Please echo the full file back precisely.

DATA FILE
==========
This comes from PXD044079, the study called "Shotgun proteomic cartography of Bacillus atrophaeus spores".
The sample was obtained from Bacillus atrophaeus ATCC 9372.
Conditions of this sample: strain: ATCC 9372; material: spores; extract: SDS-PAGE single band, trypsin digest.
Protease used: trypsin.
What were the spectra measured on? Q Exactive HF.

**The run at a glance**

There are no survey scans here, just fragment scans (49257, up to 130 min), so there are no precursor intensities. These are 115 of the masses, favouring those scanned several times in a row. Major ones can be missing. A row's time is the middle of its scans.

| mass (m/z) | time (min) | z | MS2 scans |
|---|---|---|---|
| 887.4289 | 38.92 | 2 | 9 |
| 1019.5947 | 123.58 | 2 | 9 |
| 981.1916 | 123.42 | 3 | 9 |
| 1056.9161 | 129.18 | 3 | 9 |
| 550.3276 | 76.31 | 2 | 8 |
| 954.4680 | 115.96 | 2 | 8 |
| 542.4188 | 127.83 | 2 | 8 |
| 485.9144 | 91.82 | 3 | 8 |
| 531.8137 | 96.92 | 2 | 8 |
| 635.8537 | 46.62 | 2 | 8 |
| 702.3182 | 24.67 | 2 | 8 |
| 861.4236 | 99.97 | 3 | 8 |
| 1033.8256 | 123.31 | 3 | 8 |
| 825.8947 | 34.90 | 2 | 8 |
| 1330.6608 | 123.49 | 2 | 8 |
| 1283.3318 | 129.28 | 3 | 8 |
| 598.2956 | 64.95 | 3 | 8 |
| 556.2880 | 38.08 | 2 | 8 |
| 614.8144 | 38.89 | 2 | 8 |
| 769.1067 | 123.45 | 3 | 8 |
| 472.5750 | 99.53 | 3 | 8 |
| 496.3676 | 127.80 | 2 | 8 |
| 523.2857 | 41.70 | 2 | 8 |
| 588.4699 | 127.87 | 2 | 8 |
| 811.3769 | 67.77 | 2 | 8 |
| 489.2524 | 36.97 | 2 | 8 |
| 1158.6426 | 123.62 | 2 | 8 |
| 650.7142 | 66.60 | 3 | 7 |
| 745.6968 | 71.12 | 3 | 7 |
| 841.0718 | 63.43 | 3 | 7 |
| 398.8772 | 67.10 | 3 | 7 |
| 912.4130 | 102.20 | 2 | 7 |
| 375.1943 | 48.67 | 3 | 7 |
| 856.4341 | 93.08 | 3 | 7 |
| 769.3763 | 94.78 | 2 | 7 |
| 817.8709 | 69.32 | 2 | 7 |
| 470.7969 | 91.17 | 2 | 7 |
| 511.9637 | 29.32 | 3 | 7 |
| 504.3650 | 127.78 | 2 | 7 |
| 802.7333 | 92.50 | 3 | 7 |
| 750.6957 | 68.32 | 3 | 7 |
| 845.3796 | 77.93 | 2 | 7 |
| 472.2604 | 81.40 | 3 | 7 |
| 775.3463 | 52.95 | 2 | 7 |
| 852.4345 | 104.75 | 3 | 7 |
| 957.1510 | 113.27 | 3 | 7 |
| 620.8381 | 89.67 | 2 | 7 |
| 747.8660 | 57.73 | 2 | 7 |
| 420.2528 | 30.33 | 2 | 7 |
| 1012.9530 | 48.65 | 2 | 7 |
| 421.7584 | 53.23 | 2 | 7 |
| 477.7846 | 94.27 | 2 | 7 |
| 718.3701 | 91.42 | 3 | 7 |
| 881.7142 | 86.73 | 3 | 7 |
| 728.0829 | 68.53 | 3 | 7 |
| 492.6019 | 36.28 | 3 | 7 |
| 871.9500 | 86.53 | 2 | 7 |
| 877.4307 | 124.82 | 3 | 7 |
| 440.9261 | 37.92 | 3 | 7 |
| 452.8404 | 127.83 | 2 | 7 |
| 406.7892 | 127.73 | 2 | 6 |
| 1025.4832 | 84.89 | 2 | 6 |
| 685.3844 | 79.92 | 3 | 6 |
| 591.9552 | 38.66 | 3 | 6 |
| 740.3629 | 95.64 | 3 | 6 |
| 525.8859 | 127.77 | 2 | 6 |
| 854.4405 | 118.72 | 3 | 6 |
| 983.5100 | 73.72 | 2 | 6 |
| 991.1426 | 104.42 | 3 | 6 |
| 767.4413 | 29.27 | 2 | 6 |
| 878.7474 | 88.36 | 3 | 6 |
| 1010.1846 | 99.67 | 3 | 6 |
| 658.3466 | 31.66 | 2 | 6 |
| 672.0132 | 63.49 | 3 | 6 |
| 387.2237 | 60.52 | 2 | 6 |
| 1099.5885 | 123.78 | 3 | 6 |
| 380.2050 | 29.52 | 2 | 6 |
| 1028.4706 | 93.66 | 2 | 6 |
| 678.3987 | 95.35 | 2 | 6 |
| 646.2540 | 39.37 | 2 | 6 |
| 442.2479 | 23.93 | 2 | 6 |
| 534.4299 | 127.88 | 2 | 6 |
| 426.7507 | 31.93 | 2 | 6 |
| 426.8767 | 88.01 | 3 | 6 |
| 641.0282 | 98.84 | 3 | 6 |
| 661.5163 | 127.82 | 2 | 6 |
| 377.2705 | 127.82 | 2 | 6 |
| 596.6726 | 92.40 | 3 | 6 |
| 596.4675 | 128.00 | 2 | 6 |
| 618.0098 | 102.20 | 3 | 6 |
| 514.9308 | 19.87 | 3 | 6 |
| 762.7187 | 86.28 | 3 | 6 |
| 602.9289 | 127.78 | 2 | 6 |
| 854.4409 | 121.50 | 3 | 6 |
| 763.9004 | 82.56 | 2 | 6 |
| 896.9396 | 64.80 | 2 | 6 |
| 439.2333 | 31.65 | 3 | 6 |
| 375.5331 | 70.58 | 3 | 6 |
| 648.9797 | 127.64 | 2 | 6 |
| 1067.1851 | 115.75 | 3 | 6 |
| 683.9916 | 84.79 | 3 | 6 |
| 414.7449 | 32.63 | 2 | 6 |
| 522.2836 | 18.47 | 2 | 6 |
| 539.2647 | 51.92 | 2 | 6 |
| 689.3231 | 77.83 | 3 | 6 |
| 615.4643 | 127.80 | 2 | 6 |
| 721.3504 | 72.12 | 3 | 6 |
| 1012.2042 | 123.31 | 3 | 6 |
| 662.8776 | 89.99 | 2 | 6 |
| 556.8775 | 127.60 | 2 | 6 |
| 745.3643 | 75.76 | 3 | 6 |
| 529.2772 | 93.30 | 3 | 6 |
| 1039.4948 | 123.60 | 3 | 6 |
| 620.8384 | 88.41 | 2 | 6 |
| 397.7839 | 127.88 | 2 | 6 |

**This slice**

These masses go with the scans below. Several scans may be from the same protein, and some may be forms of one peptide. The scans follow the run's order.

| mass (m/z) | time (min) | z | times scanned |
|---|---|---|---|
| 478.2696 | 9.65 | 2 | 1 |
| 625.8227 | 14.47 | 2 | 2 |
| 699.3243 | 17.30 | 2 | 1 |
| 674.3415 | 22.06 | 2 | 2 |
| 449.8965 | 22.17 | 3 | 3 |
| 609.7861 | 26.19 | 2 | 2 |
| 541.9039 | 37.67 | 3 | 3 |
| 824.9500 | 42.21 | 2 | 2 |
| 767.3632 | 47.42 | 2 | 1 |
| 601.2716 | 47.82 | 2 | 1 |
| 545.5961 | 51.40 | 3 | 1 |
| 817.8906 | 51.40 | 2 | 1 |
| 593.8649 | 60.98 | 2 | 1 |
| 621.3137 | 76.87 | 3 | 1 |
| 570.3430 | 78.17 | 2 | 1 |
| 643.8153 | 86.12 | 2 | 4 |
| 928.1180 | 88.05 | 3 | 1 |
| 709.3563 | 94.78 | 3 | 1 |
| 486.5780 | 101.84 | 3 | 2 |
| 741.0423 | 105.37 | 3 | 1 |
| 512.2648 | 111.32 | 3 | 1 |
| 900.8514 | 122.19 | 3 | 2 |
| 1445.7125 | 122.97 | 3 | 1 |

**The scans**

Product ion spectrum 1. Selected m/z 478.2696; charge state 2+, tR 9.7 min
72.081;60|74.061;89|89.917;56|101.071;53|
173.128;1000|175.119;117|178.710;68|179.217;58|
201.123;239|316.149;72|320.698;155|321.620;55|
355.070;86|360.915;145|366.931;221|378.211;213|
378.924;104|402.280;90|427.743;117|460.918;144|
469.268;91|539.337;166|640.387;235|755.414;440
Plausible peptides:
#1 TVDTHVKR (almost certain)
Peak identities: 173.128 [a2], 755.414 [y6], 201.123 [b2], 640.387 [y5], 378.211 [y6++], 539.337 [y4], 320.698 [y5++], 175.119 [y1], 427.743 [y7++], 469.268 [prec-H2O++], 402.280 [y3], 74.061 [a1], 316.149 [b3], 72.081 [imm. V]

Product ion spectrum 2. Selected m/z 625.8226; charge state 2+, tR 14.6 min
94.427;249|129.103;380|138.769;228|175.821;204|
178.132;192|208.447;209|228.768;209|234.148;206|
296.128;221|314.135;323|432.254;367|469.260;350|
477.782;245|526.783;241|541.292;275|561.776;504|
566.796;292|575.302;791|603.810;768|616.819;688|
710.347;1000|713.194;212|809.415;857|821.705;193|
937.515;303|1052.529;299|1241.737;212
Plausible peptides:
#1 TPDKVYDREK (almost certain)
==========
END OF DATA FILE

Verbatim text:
This comes from PXD044079, the study called "Shotgun proteomic cartography of Bacillus atrophaeus spores".
The sample was obtained from Bacillus atrophaeus ATCC 9372.
Conditions of this sample: strain: ATCC 9372; material: spores; extract: SDS-PAGE single band, trypsin digest.
Protease used: trypsin.
What were the spectra measured on? Q Exactive HF.

**The run at a glance**

There are no survey scans here, just fragment scans (49257, up to 130 min), so there are no precursor intensities. These are 115 of the masses, favouring those scanned several times in a row. Major ones can be missing. A row's time is the middle of its scans.

| mass (m/z) | time (min) | z | MS2 scans |
|---|---|---|---|
| 887.4289 | 38.92 | 2 | 9 |
| 1019.5947 | 123.58 | 2 | 9 |
| 981.1916 | 123.42 | 3 | 9 |
| 1056.9161 | 129.18 | 3 | 9 |
| 550.3276 | 76.31 | 2 | 8 |
| 954.4680 | 115.96 | 2 | 8 |
| 542.4188 | 127.83 | 2 | 8 |
| 485.9144 | 91.82 | 3 | 8 |
| 531.8137 | 96.92 | 2 | 8 |
| 635.8537 | 46.62 | 2 | 8 |
| 702.3182 | 24.67 | 2 | 8 |
| 861.4236 | 99.97 | 3 | 8 |
| 1033.8256 | 123.31 | 3 | 8 |
| 825.8947 | 34.90 | 2 | 8 |
| 1330.6608 | 123.49 | 2 | 8 |
| 1283.3318 | 129.28 | 3 | 8 |
| 598.2956 | 64.95 | 3 | 8 |
| 556.2880 | 38.08 | 2 | 8 |
| 614.8144 | 38.89 | 2 | 8 |
| 769.1067 | 123.45 | 3 | 8 |
| 472.5750 | 99.53 | 3 | 8 |
| 496.3676 | 127.80 | 2 | 8 |
| 523.2857 | 41.70 | 2 | 8 |
| 588.4699 | 127.87 | 2 | 8 |
| 811.3769 | 67.77 | 2 | 8 |
| 489.2524 | 36.97 | 2 | 8 |
| 1158.6426 | 123.62 | 2 | 8 |
| 650.7142 | 66.60 | 3 | 7 |
| 745.6968 | 71.12 | 3 | 7 |
| 841.0718 | 63.43 | 3 | 7 |
| 398.8772 | 67.10 | 3 | 7 |
| 912.4130 | 102.20 | 2 | 7 |
| 375.1943 | 48.67 | 3 | 7 |
| 856.4341 | 93.08 | 3 | 7 |
| 769.3763 | 94.78 | 2 | 7 |
| 817.8709 | 69.32 | 2 | 7 |
| 470.7969 | 91.17 | 2 | 7 |
| 511.9637 | 29.32 | 3 | 7 |
| 504.3650 | 127.78 | 2 | 7 |
| 802.7333 | 92.50 | 3 | 7 |
| 750.6957 | 68.32 | 3 | 7 |
| 845.3796 | 77.93 | 2 | 7 |
| 472.2604 | 81.40 | 3 | 7 |
| 775.3463 | 52.95 | 2 | 7 |
| 852.4345 | 104.75 | 3 | 7 |
| 957.1510 | 113.27 | 3 | 7 |
| 620.8381 | 89.67 | 2 | 7 |
| 747.8660 | 57.73 | 2 | 7 |
| 420.2528 | 30.33 | 2 | 7 |
| 1012.9530 | 48.65 | 2 | 7 |
| 421.7584 | 53.23 | 2 | 7 |
| 477.7846 | 94.27 | 2 | 7 |
| 718.3701 | 91.42 | 3 | 7 |
| 881.7142 | 86.73 | 3 | 7 |
| 728.0829 | 68.53 | 3 | 7 |
| 492.6019 | 36.28 | 3 | 7 |
| 871.9500 | 86.53 | 2 | 7 |
| 877.4307 | 124.82 | 3 | 7 |
| 440.9261 | 37.92 | 3 | 7 |
| 452.8404 | 127.83 | 2 | 7 |
| 406.7892 | 127.73 | 2 | 6 |
| 1025.4832 | 84.89 | 2 | 6 |
| 685.3844 | 79.92 | 3 | 6 |
| 591.9552 | 38.66 | 3 | 6 |
| 740.3629 | 95.64 | 3 | 6 |
| 525.8859 | 127.77 | 2 | 6 |
| 854.4405 | 118.72 | 3 | 6 |
| 983.5100 | 73.72 | 2 | 6 |
| 991.1426 | 104.42 | 3 | 6 |
| 767.4413 | 29.27 | 2 | 6 |
| 878.7474 | 88.36 | 3 | 6 |
| 1010.1846 | 99.67 | 3 | 6 |
| 658.3466 | 31.66 | 2 | 6 |
| 672.0132 | 63.49 | 3 | 6 |
| 387.2237 | 60.52 | 2 | 6 |
| 1099.5885 | 123.78 | 3 | 6 |
| 380.2050 | 29.52 | 2 | 6 |
| 1028.4706 | 93.66 | 2 | 6 |
| 678.3987 | 95.35 | 2 | 6 |
| 646.2540 | 39.37 | 2 | 6 |
| 442.2479 | 23.93 | 2 | 6 |
| 534.4299 | 127.88 | 2 | 6 |
| 426.7507 | 31.93 | 2 | 6 |
| 426.8767 | 88.01 | 3 | 6 |
| 641.0282 | 98.84 | 3 | 6 |
| 661.5163 | 127.82 | 2 | 6 |
| 377.2705 | 127.82 | 2 | 6 |
| 596.6726 | 92.40 | 3 | 6 |
| 596.4675 | 128.00 | 2 | 6 |
| 618.0098 | 102.20 | 3 | 6 |
| 514.9308 | 19.87 | 3 | 6 |
| 762.7187 | 86.28 | 3 | 6 |
| 602.9289 | 127.78 | 2 | 6 |
| 854.4409 | 121.50 | 3 | 6 |
| 763.9004 | 82.56 | 2 | 6 |
| 896.9396 | 64.80 | 2 | 6 |
| 439.2333 | 31.65 | 3 | 6 |
| 375.5331 | 70.58 | 3 | 6 |
| 648.9797 | 127.64 | 2 | 6 |
| 1067.1851 | 115.75 | 3 | 6 |
| 683.9916 | 84.79 | 3 | 6 |
| 414.7449 | 32.63 | 2 | 6 |
| 522.2836 | 18.47 | 2 | 6 |
| 539.2647 | 51.92 | 2 | 6 |
| 689.3231 | 77.83 | 3 | 6 |
| 615.4643 | 127.80 | 2 | 6 |
| 721.3504 | 72.12 | 3 | 6 |
| 1012.2042 | 123.31 | 3 | 6 |
| 662.8776 | 89.99 | 2 | 6 |
| 556.8775 | 127.60 | 2 | 6 |
| 745.3643 | 75.76 | 3 | 6 |
| 529.2772 | 93.30 | 3 | 6 |
| 1039.4948 | 123.60 | 3 | 6 |
| 620.8384 | 88.41 | 2 | 6 |
| 397.7839 | 127.88 | 2 | 6 |

**This slice**

These masses go with the scans below. Several scans may be from the same protein, and some may be forms of one peptide. The scans follow the run's order.

| mass (m/z) | time (min) | z | times scanned |
|---|---|---|---|
| 478.2696 | 9.65 | 2 | 1 |
| 625.8227 | 14.47 | 2 | 2 |
| 699.3243 | 17.30 | 2 | 1 |
| 674.3415 | 22.06 | 2 | 2 |
| 449.8965 | 22.17 | 3 | 3 |
| 609.7861 | 26.19 | 2 | 2 |
| 541.9039 | 37.67 | 3 | 3 |
| 824.9500 | 42.21 | 2 | 2 |
| 767.3632 | 47.42 | 2 | 1 |
| 601.2716 | 47.82 | 2 | 1 |
| 545.5961 | 51.40 | 3 | 1 |
| 817.8906 | 51.40 | 2 | 1 |
| 593.8649 | 60.98 | 2 | 1 |
| 621.3137 | 76.87 | 3 | 1 |
| 570.3430 | 78.17 | 2 | 1 |
| 643.8153 | 86.12 | 2 | 4 |
| 928.1180 | 88.05 | 3 | 1 |
| 709.3563 | 94.78 | 3 | 1 |
| 486.5780 | 101.84 | 3 | 2 |
| 741.0423 | 105.37 | 3 | 1 |
| 512.2648 | 111.32 | 3 | 1 |
| 900.8514 | 122.19 | 3 | 2 |
| 1445.7125 | 122.97 | 3 | 1 |

**The scans**

Product ion spectrum 1. Selected m/z 478.2696; charge state 2+, tR 9.7 min
72.081;60|74.061;89|89.917;56|101.071;53|
173.128;1000|175.119;117|178.710;68|179.217;58|
201.123;239|316.149;72|320.698;155|321.620;55|
355.070;86|360.915;145|366.931;221|378.211;213|
378.924;104|402.280;90|427.743;117|460.918;144|
469.268;91|539.337;166|640.387;235|755.414;440
Plausible peptides:
#1 TVDTHVKR (almost certain)
Peak identities: 173.128 [a2], 755.414 [y6], 201.123 [b2], 640.387 [y5], 378.211 [y6++], 539.337 [y4], 320.698 [y5++], 175.119 [y1], 427.743 [y7++], 469.268 [prec-H2O++], 402.280 [y3], 74.061 [a1], 316.149 [b3], 72.081 [imm. V]

Product ion spectrum 2. Selected m/z 625.8226; charge state 2+, tR 14.6 min
94.427;249|129.103;380|138.769;228|175.821;204|
178.132;192|208.447;209|228.768;209|234.148;206|
296.128;221|314.135;323|432.254;367|469.260;350|
477.782;245|526.783;241|541.292;275|561.776;504|
566.796;292|575.302;791|603.810;768|616.819;688|
710.347;1000|713.194;212|809.415;857|821.705;193|
937.515;303|1052.529;299|1241.737;212
Plausible peptides:
#1 TPDKVYDREK (almost certain)